Responding to a request by lawmakers supportive of the guaranteed student loan program, the Congressional Budget Office has released a letter arguing that President Obama's plan to make all loans out of the government's direct loan program would save the Treasury less money than the administration suggests. The letter, requested by Sen. Judd Gregg (R-N.H.), uses an alternative method of calculating the cost of the Obama plan that takes into account the "riskiness" of the loans that students would borrow (and on which some of them would default), especially if changes in the financial markets result in a longer-term downturn. Using this alternative method, the budget office asserts, the Obama proposal (which House Democrats have largely embraced) would save the government $47 billion over 10 years, far less than the $87 billion Education Department officials have said. Student loan groups and some Republican lawmakers seized on the CBO letter to restate their opposition to the administration's plan. "CBO’s conclusion that a downturn could cause a $33 billion swing in projected cost savings is reason enough for Congress not to rush consideration of the administration’s proposal and to consider alternative reform proposals that pose less risks and costs to students and schools," said Kevin Bruns of America's Student Loan Providers. But House Democrats accused the GOP of trying to "cook the books" and an Education Department spokesman said: "While the 'market cost' analysis provides a useful perspective -- and confirms that the administration’s approach saves tens of billions of dollars -- the cost estimate using the official methodology is a more accurate depiction of the policy’s impact on federal deficits and debt.”
Higher Education Quick Takes
Texas Attorney General Greg Abbott on Monday sued a couple, John J. and Frances Stuart, charging that their business was engaged in illegal marketing techniques by telling parents that their children had expressed an interest in materials they were selling. The business -- SAT and ACT Prep Center Inc. -- sells test prep materials. State investigators found that the company called parents, claimed that their children wanted the materials, and sold them for $120. Many parents later reported that their children never requested the materials. Further, the state found that the materials could be found online for about $10. A lawyer for the Stuarts told the Associated Press that they deny any "intentional or systematic wrongdoing."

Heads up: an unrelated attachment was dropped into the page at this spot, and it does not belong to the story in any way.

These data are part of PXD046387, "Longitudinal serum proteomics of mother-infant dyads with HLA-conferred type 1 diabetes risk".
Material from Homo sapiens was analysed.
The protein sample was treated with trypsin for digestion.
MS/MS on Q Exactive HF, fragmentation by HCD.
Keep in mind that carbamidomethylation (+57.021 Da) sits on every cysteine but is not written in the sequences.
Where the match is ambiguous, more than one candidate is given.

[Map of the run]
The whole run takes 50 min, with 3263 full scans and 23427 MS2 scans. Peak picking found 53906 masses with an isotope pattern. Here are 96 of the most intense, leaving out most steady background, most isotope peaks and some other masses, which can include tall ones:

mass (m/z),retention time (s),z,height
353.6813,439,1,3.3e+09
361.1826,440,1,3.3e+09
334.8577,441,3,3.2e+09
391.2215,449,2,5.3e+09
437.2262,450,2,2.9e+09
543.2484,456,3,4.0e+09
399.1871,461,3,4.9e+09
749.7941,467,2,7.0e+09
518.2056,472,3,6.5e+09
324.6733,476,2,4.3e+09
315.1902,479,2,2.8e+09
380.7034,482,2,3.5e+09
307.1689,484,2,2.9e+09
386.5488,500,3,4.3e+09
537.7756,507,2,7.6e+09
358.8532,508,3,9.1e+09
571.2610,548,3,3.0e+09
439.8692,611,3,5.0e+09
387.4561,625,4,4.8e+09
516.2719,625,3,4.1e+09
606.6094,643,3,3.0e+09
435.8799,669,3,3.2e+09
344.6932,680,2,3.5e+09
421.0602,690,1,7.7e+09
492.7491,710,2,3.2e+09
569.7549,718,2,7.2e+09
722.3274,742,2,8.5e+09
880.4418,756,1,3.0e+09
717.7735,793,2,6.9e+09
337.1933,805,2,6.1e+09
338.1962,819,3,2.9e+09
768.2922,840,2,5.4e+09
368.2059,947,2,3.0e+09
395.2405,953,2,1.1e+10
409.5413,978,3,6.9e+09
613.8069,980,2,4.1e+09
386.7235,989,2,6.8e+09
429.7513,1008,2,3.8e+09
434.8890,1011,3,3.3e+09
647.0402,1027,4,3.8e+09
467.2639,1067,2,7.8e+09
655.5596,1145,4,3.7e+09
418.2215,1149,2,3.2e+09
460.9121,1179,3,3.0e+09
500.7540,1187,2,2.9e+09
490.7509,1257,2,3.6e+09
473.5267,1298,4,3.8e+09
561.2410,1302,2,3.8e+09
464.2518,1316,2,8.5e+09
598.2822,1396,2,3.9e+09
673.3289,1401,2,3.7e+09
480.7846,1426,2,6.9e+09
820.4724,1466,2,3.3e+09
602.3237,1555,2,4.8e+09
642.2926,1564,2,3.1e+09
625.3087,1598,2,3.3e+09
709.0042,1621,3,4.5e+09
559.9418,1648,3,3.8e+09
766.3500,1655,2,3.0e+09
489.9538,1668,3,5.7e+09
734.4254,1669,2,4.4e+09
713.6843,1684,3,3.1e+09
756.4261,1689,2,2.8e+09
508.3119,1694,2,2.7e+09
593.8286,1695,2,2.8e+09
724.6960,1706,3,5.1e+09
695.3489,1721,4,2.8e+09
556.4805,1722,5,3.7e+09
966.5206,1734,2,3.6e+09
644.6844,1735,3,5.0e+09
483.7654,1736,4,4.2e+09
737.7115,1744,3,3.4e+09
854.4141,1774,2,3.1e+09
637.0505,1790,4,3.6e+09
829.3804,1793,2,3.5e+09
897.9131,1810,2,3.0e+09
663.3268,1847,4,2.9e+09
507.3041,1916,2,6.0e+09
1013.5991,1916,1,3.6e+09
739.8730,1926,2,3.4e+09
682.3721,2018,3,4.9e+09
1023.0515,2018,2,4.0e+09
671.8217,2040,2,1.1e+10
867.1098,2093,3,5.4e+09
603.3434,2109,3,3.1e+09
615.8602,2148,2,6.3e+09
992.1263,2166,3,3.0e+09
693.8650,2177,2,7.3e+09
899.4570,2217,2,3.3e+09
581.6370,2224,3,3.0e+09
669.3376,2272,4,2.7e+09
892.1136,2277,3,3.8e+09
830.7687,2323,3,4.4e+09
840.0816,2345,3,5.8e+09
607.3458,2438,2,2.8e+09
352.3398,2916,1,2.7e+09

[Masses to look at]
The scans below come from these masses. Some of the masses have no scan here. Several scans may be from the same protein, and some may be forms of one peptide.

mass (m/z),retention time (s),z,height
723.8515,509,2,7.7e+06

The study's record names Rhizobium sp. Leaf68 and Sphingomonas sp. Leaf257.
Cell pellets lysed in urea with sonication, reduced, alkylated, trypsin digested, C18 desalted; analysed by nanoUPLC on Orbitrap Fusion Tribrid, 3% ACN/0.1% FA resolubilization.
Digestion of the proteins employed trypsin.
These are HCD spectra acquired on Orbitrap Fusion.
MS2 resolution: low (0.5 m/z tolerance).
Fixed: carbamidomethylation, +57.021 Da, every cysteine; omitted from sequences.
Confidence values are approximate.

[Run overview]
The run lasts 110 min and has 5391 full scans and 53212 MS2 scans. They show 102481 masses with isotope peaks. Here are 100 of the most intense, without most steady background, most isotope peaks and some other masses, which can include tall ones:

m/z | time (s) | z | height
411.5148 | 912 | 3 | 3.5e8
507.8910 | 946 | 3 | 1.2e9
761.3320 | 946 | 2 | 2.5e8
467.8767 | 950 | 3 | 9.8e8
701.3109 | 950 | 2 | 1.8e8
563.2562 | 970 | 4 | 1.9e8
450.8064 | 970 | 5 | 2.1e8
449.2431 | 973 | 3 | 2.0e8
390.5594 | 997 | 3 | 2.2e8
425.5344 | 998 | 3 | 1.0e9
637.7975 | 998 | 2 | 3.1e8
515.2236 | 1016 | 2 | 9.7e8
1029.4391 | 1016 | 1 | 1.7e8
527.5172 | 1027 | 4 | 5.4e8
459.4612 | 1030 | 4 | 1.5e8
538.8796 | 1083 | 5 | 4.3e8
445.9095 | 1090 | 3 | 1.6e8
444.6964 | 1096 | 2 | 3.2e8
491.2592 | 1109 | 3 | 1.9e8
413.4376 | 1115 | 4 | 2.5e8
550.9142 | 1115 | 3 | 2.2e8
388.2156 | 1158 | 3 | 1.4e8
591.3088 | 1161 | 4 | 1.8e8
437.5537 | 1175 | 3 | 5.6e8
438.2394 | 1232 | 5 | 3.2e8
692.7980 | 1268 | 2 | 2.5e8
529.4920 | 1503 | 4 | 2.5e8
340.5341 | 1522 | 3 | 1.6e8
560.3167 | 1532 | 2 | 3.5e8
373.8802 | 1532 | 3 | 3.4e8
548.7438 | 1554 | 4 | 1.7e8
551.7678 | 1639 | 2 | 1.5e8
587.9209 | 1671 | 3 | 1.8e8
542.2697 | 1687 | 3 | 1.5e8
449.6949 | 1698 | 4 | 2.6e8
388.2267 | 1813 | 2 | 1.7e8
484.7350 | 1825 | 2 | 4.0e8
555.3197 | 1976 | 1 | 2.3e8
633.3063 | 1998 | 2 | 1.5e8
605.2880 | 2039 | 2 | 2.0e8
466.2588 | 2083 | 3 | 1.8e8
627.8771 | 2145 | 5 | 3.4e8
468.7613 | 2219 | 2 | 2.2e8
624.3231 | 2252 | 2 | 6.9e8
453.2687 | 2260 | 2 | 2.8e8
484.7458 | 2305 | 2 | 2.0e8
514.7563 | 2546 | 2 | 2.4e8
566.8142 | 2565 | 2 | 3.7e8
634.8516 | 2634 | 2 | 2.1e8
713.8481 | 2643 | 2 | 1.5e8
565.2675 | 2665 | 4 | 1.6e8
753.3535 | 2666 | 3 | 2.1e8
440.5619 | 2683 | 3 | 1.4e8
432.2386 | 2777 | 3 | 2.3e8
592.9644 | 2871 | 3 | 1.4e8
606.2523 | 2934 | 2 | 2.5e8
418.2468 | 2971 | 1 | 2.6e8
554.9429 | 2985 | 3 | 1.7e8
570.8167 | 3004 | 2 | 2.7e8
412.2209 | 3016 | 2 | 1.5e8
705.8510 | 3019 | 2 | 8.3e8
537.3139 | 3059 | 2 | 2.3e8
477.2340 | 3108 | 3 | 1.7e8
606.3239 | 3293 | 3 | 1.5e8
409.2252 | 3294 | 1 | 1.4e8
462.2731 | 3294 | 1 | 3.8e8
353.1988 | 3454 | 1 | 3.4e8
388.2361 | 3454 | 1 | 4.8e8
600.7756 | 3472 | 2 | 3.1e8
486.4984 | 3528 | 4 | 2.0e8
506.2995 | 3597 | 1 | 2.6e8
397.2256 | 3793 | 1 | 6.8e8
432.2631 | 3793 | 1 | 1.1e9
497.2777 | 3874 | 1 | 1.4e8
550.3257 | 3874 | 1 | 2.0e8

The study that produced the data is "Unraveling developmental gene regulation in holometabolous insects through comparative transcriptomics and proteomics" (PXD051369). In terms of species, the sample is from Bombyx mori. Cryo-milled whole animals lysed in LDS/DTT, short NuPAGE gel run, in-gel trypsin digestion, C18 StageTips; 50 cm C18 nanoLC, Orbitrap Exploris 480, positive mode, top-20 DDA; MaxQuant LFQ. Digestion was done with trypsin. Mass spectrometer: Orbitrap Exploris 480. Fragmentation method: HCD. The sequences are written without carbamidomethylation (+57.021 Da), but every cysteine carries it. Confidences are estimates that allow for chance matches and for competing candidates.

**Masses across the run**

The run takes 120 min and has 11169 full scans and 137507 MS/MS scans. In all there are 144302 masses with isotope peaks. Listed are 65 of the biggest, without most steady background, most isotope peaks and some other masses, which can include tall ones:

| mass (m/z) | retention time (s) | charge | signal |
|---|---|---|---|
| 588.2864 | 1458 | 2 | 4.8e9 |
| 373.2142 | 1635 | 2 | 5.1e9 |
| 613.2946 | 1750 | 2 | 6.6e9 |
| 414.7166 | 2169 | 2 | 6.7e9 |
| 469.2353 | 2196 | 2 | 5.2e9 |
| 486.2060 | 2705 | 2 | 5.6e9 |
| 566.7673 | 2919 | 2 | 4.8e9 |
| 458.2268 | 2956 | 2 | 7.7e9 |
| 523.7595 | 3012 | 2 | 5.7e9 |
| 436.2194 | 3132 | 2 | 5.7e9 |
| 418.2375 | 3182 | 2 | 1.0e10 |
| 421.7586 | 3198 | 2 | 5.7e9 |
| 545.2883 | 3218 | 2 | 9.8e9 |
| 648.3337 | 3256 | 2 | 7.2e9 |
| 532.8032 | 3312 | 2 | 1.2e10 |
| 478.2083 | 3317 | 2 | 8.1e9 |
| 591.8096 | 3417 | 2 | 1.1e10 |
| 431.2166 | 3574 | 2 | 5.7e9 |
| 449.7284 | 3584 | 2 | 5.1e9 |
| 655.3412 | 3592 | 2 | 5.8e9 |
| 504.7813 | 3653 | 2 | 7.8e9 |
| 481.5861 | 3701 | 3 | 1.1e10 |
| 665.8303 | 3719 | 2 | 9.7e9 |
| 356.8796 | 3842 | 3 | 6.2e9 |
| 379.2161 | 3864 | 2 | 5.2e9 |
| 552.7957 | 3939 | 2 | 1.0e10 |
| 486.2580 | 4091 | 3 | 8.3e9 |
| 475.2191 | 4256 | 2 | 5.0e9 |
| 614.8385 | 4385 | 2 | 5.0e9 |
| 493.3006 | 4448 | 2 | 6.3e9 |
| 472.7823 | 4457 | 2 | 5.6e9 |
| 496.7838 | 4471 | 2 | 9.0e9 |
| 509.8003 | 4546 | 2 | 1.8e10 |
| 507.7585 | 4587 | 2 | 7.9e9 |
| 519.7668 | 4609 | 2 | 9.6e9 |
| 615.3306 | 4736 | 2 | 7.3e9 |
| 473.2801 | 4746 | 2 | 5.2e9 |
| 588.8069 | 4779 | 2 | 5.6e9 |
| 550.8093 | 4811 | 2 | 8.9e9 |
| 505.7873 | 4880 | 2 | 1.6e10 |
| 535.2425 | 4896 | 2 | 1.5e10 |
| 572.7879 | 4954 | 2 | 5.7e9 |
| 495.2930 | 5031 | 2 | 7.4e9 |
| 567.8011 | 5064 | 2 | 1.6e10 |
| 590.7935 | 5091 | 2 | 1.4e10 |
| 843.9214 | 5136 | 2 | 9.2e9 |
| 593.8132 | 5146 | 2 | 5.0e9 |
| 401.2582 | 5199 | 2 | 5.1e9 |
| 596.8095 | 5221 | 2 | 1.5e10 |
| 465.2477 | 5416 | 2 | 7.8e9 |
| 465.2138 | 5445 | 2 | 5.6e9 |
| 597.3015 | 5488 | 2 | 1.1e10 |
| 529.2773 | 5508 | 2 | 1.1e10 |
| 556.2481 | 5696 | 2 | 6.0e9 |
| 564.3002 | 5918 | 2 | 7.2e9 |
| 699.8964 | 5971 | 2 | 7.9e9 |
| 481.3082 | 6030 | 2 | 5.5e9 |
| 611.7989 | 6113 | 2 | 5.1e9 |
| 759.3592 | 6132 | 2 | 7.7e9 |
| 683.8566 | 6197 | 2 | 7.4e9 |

Hassan Diab is facing extradition hearings in Canada following the decision by French authorities to charge him with a role in a bombing attack on a Paris synagogue that killed four people and wounded many others in 1980. A court hearing Monday revealed that Diab is teaching an introductory sociology course every Tuesday and Thursday at Carleton University in Ottawa, The Canadian Press reported. Diab maintains that he is innocent of the charges. Under his bail agreement, he cannot leave his house without being accompanied by one of five individuals but that requirement does not cover his time at the university.
A foundation created and led by Henry Louis Gates Jr. is amending its federal tax form after questions were raised about $11,000 paid to foundation officers -- funds that the original tax form called research grants, but that should have been classified as compensation, ProPublica reported. When the payments are accounted for accurately, the foundation's administrative expenses will account for 40 percent of its spending in 2007, not 1 percent as originally reported to the Internal Revenue Service. Gates created the Inkwell Foundation with the goal of supporting work on African and African-American literature, history and culture, the article said. The report by ProPublica also noted that some of the actual grants went to people close to Gates. Gates told ProPublica that the foundation's second-largest grant, for $6,000, went to his fiancée, Angela DeLeon. DeLeon was formerly on the foundation board and Gates said he recused himself from a vote on the grant. A grant of $500 went to Evelyn Higginbotham, chair of the foundation's board and chair of Harvard University's Department of African and African-American studies. Gates said she didn't vote on the grant. ProPublica is an organization that conducts investigative journalism. The article noted that Gates -- the Harvard scholar who is a leading figure in African-American studies whose arrest at his home has set off a national debate about the way black men are treated by law enforcement -- also serves on ProPublica's board.